A Bookish Conversation with 'A Wanted Man' Robert Parker

Robert Parker is a new exciting voice, a married father of two, who lives in a village close to ManchesterUK. He has both a law degree and a degree in film and media production, and has worked in numerous employment positions, ranging from solicitor’s agent (essentially a courtroom gun for hire), to a van driver, to a warehouse order picker, to a commercial video director. He currently writes full time, while also making time to encourage new young readers and authors through readings and workshops at local schools and bookstores. In his spare time he adores pretty much all sport, boxing regularly for charity, loves fiction across all mediums, and his glass is always half full.

His latest book is the crime/thriller, A WANTED MAN.



About the Book:

Author: Robert Parker
Publisher: Endeavour Press
Pages: 307
Genre: Crime Thriller

It’s down to fathers and fatherhood.

Ben Bracken, ex-soldier, has just got out of Strangeways.

Not by the front door.

With him, he has his ‘insurance policy’ – a bag of evidence that will guarantee his freedom, provided he can keep it safe – and he has money, carefully looked after by a friend, Jack Brooker.

Rejected by the army, disowned by his father, and any hopes of parenthood long since shattered, Ben has no anchors in his life.

No one to keep him steady. 

No one to stop his cause…

The plan: to wreak justice on the man who had put him in prison in the first place. 

Terry ‘The Turn-Up’ Masters, a nasty piece of work, whose crime organisation is based in

But before Ben can get started on his mission, another matter is brought to his attention: Jack’s father has been murdered and he will not rest until the killers are found.

Suddenly, Ben finds himself drawn in to helping Jack in his quest for revenge.

In the process, he descends into the fold of
Manchester’s most notorious crime organisation – the Berg – the very people he wants to bring down…

This action-packed and fast-paced story will keep you turning the pages.
Manchester is vividly portrayed as Ben races around the city seeking vengeance.



What’s inside the mind of a crime author?

Too much, but I think that’s mainly because I live a fairly hectic lifestyle with two young kids and a third due any minute now. So I’ve got a mad ever-evolving checklist of things that need doing everyday, interspersed with the darkness, murder and mayhem which I write about - it’s fairly chaotic place in that skull of mine.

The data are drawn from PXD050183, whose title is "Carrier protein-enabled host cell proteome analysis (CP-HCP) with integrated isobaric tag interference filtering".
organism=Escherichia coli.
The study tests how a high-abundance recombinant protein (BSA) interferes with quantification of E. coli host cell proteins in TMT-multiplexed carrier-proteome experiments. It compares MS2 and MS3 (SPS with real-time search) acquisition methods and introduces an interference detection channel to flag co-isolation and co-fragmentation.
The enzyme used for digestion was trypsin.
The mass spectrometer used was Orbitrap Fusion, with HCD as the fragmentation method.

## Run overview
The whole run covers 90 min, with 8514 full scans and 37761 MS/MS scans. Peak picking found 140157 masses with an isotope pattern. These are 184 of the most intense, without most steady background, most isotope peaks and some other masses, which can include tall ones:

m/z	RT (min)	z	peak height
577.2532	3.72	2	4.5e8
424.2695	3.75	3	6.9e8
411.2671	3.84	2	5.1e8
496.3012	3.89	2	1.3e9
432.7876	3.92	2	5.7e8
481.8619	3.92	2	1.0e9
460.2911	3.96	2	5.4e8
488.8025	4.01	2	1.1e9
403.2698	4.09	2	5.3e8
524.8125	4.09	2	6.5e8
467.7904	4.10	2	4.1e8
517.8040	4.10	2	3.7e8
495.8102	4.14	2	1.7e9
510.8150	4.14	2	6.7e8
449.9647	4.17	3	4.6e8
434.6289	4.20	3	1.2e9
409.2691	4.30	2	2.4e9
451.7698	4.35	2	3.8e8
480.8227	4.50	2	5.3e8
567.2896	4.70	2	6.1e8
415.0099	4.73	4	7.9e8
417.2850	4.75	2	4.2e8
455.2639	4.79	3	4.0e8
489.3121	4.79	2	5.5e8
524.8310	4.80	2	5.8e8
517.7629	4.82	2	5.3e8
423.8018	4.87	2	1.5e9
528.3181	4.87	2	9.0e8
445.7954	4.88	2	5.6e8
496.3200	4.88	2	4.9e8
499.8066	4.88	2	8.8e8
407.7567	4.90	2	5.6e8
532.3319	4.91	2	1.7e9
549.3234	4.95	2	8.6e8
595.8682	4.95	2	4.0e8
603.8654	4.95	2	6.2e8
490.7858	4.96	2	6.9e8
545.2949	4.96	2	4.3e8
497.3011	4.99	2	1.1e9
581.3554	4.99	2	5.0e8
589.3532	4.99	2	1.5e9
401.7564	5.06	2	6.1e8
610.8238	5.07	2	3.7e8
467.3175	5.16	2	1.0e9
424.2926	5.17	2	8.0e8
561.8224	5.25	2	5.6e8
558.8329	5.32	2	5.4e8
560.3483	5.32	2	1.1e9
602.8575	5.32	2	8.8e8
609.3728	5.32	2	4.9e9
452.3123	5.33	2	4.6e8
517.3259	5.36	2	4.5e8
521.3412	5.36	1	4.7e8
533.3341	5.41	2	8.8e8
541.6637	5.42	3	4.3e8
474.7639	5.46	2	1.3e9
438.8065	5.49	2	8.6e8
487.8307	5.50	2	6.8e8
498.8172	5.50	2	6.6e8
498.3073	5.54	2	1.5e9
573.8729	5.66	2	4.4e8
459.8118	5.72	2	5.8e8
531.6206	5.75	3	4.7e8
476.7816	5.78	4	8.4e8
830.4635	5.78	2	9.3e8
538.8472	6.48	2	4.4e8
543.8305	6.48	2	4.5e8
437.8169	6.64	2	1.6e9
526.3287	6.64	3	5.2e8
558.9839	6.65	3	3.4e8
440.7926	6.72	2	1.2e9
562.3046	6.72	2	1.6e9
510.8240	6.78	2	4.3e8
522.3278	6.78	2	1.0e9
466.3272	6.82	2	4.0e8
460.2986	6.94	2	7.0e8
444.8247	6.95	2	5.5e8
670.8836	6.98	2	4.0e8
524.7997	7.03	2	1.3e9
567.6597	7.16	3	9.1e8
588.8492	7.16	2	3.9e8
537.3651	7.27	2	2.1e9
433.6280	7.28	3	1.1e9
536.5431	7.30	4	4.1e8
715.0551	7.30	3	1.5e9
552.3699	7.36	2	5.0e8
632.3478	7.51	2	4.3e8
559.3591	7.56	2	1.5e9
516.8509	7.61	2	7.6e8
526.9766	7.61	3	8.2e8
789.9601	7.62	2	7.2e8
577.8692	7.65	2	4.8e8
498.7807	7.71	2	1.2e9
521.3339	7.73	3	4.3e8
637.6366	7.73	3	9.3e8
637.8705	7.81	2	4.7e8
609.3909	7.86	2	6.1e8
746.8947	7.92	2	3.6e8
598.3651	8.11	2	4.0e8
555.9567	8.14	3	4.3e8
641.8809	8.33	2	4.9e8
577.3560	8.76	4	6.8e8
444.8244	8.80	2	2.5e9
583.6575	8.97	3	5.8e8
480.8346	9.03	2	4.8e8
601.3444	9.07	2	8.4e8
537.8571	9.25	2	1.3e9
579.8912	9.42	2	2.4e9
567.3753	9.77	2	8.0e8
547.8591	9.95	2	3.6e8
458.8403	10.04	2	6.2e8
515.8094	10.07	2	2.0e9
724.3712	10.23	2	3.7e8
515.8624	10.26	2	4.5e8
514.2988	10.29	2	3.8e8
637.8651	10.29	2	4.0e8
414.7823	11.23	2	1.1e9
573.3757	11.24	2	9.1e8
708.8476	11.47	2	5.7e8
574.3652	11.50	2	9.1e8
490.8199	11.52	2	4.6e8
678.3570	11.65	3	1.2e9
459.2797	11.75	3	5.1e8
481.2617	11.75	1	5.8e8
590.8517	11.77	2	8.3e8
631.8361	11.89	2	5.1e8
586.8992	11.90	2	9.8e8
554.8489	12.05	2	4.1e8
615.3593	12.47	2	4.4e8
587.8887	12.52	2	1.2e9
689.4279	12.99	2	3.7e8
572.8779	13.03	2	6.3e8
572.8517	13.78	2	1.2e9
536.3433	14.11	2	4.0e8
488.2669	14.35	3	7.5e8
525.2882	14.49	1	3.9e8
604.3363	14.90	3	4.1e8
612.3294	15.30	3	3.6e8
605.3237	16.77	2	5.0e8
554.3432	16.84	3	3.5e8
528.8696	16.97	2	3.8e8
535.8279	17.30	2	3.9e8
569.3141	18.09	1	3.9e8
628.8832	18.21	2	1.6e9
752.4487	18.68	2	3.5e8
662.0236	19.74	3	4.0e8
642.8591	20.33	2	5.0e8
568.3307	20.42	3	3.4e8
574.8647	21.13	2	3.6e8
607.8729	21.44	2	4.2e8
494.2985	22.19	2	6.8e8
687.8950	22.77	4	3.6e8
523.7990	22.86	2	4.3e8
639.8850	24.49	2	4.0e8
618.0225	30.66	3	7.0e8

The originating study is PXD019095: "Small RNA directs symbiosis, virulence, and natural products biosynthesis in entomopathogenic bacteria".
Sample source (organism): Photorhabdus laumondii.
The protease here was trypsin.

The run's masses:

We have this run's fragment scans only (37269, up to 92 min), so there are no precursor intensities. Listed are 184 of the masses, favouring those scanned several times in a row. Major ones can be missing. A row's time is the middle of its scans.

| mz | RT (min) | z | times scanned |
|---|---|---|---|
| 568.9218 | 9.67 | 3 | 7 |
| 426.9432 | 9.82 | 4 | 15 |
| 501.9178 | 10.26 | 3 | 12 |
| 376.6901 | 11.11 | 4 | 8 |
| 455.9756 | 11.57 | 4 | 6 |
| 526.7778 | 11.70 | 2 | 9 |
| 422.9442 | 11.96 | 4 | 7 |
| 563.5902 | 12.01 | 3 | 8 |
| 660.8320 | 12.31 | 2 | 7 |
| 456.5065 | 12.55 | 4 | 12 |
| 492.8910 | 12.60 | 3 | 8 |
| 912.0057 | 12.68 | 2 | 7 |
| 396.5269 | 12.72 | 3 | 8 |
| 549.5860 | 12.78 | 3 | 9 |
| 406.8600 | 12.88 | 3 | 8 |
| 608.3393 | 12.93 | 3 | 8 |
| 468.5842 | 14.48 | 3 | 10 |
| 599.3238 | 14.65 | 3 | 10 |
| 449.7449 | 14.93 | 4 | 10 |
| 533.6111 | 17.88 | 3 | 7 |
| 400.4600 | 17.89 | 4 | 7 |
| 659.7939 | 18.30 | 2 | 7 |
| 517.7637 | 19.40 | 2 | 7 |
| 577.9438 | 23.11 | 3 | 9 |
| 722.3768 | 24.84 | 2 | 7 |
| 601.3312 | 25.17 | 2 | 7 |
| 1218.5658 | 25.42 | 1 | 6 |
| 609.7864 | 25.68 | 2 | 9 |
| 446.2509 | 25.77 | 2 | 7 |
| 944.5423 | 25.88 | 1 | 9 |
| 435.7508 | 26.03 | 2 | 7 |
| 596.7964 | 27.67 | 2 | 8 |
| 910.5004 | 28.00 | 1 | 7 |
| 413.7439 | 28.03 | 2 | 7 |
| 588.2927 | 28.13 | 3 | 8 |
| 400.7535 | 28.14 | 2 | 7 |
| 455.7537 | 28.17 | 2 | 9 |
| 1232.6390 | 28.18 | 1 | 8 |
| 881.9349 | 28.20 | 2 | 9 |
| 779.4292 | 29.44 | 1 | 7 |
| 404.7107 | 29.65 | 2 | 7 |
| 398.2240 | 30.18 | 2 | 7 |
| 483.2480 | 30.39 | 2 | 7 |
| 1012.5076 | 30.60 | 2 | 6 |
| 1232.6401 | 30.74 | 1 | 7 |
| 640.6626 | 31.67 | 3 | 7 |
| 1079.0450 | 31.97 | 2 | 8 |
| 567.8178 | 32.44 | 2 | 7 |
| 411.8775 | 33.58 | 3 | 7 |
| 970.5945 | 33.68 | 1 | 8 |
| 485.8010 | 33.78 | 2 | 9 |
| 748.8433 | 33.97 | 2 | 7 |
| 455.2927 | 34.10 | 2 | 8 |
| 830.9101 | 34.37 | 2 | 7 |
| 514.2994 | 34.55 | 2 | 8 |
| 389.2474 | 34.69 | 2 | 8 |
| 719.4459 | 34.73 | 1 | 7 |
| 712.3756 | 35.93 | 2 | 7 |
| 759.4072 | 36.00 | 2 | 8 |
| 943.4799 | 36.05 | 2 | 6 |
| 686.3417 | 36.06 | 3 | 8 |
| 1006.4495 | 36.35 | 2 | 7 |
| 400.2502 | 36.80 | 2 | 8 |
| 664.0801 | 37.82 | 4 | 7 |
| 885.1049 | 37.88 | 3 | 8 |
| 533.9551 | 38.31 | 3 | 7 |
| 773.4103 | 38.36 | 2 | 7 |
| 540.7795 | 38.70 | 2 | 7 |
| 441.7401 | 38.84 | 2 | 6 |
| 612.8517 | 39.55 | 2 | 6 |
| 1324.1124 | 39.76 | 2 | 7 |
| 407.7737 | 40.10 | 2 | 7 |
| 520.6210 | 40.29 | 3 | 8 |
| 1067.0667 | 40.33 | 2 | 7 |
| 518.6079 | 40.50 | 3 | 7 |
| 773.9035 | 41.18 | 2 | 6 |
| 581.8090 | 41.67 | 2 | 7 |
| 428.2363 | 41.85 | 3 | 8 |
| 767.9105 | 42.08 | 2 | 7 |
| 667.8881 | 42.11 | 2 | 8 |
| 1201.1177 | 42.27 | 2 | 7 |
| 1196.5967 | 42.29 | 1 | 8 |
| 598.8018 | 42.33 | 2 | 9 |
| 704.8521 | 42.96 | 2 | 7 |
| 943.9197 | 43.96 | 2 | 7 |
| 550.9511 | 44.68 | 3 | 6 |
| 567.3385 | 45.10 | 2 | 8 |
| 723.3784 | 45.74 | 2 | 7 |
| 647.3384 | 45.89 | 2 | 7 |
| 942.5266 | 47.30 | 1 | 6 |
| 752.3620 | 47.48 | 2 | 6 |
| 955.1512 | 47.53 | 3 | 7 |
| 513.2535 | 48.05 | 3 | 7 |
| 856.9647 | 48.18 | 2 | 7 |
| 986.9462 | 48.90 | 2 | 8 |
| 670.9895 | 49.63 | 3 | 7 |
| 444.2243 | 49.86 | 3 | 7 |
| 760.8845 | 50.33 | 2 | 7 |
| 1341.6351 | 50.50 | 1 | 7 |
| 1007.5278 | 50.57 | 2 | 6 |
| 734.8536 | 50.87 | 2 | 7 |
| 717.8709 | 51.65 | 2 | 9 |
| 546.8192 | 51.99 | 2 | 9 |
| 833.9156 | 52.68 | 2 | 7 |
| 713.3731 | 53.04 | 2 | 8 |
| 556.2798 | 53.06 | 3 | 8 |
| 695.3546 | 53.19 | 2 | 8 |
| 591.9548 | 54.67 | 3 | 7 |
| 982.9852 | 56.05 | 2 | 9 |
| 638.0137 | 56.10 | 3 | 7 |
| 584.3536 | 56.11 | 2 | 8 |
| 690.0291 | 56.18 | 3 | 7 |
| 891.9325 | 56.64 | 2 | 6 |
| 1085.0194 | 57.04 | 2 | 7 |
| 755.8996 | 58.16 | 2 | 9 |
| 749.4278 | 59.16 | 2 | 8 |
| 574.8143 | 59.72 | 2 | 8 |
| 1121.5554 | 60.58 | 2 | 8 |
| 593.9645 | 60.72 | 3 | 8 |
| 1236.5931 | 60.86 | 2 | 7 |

What is so great about being an author?

The freedom to create is liberating and exciting always, and when a story, moment or character just clicks, it can be immensely satisfying. It also lets me spend a lot of time with my family, so I see myself as very lucky indeed.

When do you hate it?

Never. Maybe one day I’ll feel the pressure to create, the pressure to find that spark, but at the minute, I’ve noted down everything for so long that I’ve got literally years with of books and stories in my notebooks ready to go. It feels, at this point, I’ve always got something to write about – and I’ll hold onto that for as long as I can.

What is a regular writing day like for you?

Get up at 5.30/6am with the kids, do the whole breakfast and cartoon stuff, then Mrs Parker takes them off to school. I’ll have a coffee and get to it, breaking for lunch and the gym, a few errands too if needed, before stopping at 5pm. When the kids are in bed, if there’s nothing going on, more often than not I’ll get straight back to it. I try to do 2000 words a day.

How do you handle negative reviews?

I love them. Always have. It just drives me on, makes me want to succeed even harder.

How do you handle positive reviews?

With gratitude. If someone has said they like one of my books, I’m totally over the moon, because giving people enjoyment was, is and always will be the only thing I ever set out to do.

What is the usual response when you tell a new acquaintance that you’re an author?

They ask what genre – then I say crime, and they have this look on their face which betrays instantly that they are wondering if I’m a closet sociopath.

What do you do on those days you don’t feel like writing? Do you force it or take a break?

Make myself, if I need to. But if I’m wrestling with something and I’m struggling to get my head around it, I’ll take a break – ordinarily that sorts out a new perspective so you’re good to go again.

Any writing quirks?

Movie music, on a low to medium volume. Weird maybe, but it never fails to work.

What would you do if people around you didn’t take your writing seriously or see it as a hobby?

Wouldn’t care one bit. Anything negative just makes me go at it with more grit.

Some authors seem to have a love-hate relationship to writing. Can you relate?

Nope, I’m afraid not! I love it, and never thought I’d get to do it full time, so I’ll never hate this thing.

Do you think success as an author must be linked to money?

No, not at all. Obviously there is a purely economic factor that has to be there if you want to do it full time, but everything is relative. If your happiness is the size of your cheque from your publisher, then that’s up to you. For me it will always be if someone enjoyed my work – and if you think about it, if you are making something that people are enjoying, more people will want to enjoy it too. And if more people are enjoying it, the more money you’re likely to make, so one can lead to the other in any case!

What has writing taught you?

Giving up is not an option if you want to get somewhere.

Leave us with some words of wisdom.

See my last answer! Don’t ever stop until you get there.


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